A’an surveys 2018

The River A’an (Avon) is the largest tributary the Spey and is normally a highly significant producer of smolts. It is a diverse and productive river in its own right although it begins as an extremely low nutrient river with its source in the midst of the granite Cairngorms. Upstream of, and in the vicinity of Inchrory Lodge, the water chemisty benefits from several productive tributaries such as the Allt Loin Bheag and the Allt Loin. In and around the confluences of these tributaries localised pockets of higher fish productivity can be found.

In 2016 the juvenile stock was low, the fry year class of that year in particular was almost missing, this due to the effects of Storm Frank and subsequent high flows. Given the importance of the A’an we repeated some, or all, of the timed surveys in 2017 and 2018.

The blog provides an update on our findings in 2018.

In 2018 we repeated every second (approximately) of the timed sites. The results in 2018 were encouraging. In this table only the figures from sites done in 2018 are shown, but the colour coding from the other sites has been retained as a visual guide to previous years. The main conclusion was that the juvenile stocks were back up to the levels of 2013 with similar fry and parr counts. As in the Dulnain it appears that the upper sites exhibited a more marked improvement. It is worth noting that the fry of 2018 were derived from the 2017 spawning run, the 2017 rod catch in the A’an being one of the poorest on record. More evidence, if it were needed, that there are factors others than the size of the spawning stock influencing the juvenile stock in the Spey.

In the A’an, from about site TA43, which is just below Tomintoul, upstream, the presence of multiple year classes of parr becomes a prominent feature of the salmon population.

Four year classes of salmon. The top one is a fry from this year hatch, with one, two and three year old parr below. The 2017 year class (one year old parr) was found to be strong. In the middle and upper reaches these will not smolt until 2020, or even 2021.

These results were encouraging, the A’an can be expected to be producing good smolt numbers again from next year. The Fishery Board is also seeking to introduce enhanced predation control measures in tributaries such as the A’an, which will only help.

A few more points of interest noted.

Driving back downstream close to Faindouran we noticed this recent gravel deposit from a very small tributary. It looked very fresh as the first decent spate in the A’an itself will shift this downstream. There must have been a localised downpour in the small tributary catchment at some point this summer.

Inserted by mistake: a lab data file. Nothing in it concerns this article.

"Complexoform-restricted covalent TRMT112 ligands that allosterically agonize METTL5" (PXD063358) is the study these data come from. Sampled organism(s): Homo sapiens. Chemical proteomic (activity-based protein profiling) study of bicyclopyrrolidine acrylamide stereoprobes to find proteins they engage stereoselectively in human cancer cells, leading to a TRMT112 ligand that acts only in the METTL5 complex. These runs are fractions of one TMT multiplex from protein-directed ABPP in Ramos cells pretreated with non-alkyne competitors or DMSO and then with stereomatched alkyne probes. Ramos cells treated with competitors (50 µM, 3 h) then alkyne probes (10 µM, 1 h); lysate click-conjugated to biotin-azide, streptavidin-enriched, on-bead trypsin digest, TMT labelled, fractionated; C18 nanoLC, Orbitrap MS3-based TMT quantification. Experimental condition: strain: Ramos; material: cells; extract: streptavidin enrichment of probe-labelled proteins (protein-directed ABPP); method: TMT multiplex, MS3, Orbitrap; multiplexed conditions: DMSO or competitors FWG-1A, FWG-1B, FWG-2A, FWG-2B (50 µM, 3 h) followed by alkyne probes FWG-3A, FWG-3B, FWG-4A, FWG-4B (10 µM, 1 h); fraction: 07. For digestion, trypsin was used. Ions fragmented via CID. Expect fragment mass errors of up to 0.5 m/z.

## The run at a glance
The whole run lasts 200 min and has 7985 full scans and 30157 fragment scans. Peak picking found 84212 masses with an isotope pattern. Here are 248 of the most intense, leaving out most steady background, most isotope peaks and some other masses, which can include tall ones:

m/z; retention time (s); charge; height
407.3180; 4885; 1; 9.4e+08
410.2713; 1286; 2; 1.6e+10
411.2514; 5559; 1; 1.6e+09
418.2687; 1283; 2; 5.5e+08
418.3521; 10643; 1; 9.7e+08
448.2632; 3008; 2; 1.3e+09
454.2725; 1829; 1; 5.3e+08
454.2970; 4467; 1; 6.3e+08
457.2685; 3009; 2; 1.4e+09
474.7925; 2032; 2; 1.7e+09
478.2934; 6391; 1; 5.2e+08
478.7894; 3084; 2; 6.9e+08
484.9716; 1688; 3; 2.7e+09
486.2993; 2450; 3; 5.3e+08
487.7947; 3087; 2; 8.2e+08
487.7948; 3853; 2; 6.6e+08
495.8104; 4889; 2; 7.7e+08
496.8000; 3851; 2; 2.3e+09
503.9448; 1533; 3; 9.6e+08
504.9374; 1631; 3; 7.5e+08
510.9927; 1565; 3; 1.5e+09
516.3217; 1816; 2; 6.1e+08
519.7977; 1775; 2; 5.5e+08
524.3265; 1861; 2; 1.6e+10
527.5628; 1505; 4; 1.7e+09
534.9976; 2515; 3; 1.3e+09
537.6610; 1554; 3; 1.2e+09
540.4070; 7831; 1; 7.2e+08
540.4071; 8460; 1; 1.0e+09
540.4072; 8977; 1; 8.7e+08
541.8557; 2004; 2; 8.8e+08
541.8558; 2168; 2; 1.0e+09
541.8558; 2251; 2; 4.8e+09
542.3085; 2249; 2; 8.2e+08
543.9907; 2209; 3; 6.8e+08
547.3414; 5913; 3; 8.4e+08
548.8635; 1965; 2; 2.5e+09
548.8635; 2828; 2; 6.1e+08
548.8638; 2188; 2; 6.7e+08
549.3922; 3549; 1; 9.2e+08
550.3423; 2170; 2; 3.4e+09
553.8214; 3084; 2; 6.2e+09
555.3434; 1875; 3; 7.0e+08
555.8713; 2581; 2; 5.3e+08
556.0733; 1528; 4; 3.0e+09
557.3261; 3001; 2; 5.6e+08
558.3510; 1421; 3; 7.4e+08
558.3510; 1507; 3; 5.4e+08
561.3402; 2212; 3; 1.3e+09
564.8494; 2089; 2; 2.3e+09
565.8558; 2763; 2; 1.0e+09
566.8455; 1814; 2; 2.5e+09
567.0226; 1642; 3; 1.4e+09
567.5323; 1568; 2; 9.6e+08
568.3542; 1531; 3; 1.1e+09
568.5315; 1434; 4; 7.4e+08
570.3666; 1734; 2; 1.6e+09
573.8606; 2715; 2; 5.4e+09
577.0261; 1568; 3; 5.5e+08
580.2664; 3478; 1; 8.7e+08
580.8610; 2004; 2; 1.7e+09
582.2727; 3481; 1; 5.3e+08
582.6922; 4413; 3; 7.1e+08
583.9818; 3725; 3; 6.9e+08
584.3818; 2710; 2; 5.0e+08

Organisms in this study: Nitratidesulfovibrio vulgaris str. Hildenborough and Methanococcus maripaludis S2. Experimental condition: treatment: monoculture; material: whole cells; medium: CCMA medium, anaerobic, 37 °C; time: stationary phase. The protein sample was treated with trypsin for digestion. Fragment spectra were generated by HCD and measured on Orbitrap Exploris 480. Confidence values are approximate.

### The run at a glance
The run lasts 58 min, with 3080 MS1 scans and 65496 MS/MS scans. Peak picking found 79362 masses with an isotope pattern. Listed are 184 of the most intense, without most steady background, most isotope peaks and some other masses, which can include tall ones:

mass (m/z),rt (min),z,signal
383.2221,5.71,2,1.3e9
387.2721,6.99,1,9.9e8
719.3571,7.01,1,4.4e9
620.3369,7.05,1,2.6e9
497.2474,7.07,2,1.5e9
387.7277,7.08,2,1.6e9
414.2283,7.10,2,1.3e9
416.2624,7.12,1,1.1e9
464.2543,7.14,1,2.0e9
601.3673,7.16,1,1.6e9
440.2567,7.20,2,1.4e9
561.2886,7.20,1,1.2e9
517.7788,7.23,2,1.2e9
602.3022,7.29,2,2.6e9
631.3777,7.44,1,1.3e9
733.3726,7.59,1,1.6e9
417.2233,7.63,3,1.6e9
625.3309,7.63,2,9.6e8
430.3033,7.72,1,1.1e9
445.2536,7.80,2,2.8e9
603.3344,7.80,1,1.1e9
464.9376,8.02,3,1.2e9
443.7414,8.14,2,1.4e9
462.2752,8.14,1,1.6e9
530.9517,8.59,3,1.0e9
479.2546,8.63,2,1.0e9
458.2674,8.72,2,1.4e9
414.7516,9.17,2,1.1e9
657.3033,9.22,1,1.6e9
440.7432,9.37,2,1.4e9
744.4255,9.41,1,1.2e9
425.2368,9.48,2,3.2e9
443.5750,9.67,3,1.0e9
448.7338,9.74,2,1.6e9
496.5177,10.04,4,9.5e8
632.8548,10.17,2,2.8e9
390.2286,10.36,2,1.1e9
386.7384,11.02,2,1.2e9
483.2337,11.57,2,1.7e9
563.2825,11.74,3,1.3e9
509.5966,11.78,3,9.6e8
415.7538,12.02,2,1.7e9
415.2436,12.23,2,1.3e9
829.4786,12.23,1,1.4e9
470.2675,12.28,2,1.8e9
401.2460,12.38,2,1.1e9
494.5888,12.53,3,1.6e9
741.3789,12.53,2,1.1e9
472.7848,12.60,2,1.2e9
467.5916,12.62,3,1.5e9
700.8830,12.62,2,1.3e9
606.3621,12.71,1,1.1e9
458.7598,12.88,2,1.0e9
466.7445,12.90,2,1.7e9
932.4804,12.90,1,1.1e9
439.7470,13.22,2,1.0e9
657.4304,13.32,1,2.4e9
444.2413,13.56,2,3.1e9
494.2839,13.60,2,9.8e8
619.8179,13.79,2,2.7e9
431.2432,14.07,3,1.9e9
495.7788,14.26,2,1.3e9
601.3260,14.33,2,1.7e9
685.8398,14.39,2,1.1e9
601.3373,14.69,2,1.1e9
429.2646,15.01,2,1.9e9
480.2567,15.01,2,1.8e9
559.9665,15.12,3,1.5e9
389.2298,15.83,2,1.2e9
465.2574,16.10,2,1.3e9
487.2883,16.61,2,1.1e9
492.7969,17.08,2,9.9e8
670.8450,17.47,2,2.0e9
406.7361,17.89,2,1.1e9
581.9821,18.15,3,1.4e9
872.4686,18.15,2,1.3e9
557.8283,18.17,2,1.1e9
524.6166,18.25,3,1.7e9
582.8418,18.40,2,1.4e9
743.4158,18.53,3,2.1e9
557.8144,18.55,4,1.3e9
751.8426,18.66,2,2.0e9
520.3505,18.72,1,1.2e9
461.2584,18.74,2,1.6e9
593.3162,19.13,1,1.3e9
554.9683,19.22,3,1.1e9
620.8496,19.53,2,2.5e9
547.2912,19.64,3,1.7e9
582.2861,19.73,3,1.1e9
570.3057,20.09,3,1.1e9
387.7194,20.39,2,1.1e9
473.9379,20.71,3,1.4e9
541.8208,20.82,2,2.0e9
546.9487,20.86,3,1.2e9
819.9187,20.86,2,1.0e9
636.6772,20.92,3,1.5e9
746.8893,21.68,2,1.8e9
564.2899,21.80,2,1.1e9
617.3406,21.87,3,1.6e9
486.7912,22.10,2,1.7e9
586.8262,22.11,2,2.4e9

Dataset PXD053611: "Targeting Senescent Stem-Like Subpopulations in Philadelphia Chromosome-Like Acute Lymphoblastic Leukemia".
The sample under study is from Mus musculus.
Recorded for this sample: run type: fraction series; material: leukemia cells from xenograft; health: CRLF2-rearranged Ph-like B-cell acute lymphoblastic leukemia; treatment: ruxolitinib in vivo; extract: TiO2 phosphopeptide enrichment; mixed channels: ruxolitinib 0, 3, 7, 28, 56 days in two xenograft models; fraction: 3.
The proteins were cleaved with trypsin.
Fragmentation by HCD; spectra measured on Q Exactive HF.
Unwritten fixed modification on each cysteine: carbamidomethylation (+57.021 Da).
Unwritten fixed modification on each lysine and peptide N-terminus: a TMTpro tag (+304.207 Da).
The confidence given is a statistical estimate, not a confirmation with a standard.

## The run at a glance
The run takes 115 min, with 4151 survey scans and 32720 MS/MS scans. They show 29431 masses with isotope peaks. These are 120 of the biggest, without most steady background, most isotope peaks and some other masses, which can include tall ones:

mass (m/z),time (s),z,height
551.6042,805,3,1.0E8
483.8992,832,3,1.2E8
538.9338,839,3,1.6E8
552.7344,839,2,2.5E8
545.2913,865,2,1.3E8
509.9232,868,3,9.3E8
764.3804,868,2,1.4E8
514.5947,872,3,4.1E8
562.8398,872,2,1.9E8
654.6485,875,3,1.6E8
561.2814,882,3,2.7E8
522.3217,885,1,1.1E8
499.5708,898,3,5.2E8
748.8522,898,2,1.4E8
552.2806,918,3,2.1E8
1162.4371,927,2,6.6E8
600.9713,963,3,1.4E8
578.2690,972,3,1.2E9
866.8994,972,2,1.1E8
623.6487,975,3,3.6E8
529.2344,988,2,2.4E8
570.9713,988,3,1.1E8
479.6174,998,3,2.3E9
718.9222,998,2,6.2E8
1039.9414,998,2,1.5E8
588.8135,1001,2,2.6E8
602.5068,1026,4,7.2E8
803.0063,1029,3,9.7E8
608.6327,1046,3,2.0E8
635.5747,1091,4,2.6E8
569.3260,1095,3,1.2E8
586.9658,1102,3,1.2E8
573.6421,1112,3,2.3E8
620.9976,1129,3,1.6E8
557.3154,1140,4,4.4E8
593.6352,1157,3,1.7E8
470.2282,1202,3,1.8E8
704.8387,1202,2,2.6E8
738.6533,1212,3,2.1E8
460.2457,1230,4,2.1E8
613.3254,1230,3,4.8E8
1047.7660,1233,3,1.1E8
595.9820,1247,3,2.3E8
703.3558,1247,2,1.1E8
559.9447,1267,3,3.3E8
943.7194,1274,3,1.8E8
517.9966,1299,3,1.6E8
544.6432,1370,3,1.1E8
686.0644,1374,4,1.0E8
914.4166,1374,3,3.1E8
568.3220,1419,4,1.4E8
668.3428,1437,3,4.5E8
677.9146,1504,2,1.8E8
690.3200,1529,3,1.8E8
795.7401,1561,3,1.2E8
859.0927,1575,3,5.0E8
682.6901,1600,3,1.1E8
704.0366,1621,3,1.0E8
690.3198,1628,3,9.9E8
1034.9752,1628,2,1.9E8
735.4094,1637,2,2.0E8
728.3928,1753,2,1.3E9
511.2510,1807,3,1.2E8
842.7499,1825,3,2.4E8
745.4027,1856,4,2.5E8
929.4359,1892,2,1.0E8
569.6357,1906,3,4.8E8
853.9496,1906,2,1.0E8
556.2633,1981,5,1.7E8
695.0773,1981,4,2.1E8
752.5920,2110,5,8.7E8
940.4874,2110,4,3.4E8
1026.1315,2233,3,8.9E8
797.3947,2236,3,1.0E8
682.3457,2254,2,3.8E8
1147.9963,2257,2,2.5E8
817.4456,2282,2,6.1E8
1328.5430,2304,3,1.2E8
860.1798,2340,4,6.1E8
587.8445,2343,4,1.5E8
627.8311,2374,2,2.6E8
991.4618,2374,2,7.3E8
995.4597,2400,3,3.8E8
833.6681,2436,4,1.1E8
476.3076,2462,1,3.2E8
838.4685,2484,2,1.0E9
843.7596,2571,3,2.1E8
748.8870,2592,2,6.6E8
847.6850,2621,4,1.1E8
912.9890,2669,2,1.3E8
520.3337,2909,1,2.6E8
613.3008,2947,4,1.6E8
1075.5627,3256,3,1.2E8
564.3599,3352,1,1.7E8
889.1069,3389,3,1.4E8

The deer grass has donned its autumn colours early this year. It has been as strange year; the long cold winter which went straight into a long, hot, summer. There is every indication that it is going to be an early autumn.

Site TA84L1, which lies a short distance downstream of the Allt Loin Bheag, and other small, but chemically richer tributaries. This site has always outperformed its position in the river and today was no exception. Amongst the 31 parr captured in the three minute survey were some very well conditioned fish of over 100mm. The river bed in the vicinity of these nutrient inputs is often noticeably greener due to the increased algal growth. Note that in the upper reaches the river was still flowing at full width, the rain over the weekend may may have freshened the upper reaches but not further downstream.

As requested here is the Avon mainstem table as shown above but this time with all the figures.

Avon mainstem 2018 timed surveys wtih all figures included

Authored by: Brian Shaw

There are 5 comments for this article
  1. Euan Reid at 3:42 pm

    Hi Brian, would it be possible to reproduce the colour coded graph above with the actual figures included. Just out of interest.
    Thanks, Euan.

  2. PKJames at 12:06 pm

    Brian
    Thanks for the update and pics of the A’an.
    I have been fishing the middle stretch on a regular basis this year and have been surprised at the amount of water coming down the river despite the near zero rain fall over the period and the early clearance of hill snow.
    In these times is the primary source of water from springs – if not where is it coming from
    Kind regards
    Kevin James

    • Brian Shaw Author at 1:31 pm

      Hi Kevin, When we were surveying in the middle reaches (above Delnabo) we thought the Avon was low, as low as we had seen it, although the following week the flow in the upper reaches was bank to bank. The Cairngorms have been catching some rain recently which would explain that situation. I had a good chat with a farmer in the upper Livet this week, he was commenting that it was only in the last week or two that the water levels had dropped in that part of the catchment. We had previously noted how stable the burns in the Glenlivet area were; they obviously receive a lot of spring water. The geology of the Cairngorms is quite different to Glenlivet, different hydrology too, I suppose?
      Cheers Brian

  3. James leach at 3:06 am

    Informative and encouraging. Thank you for the work and the report.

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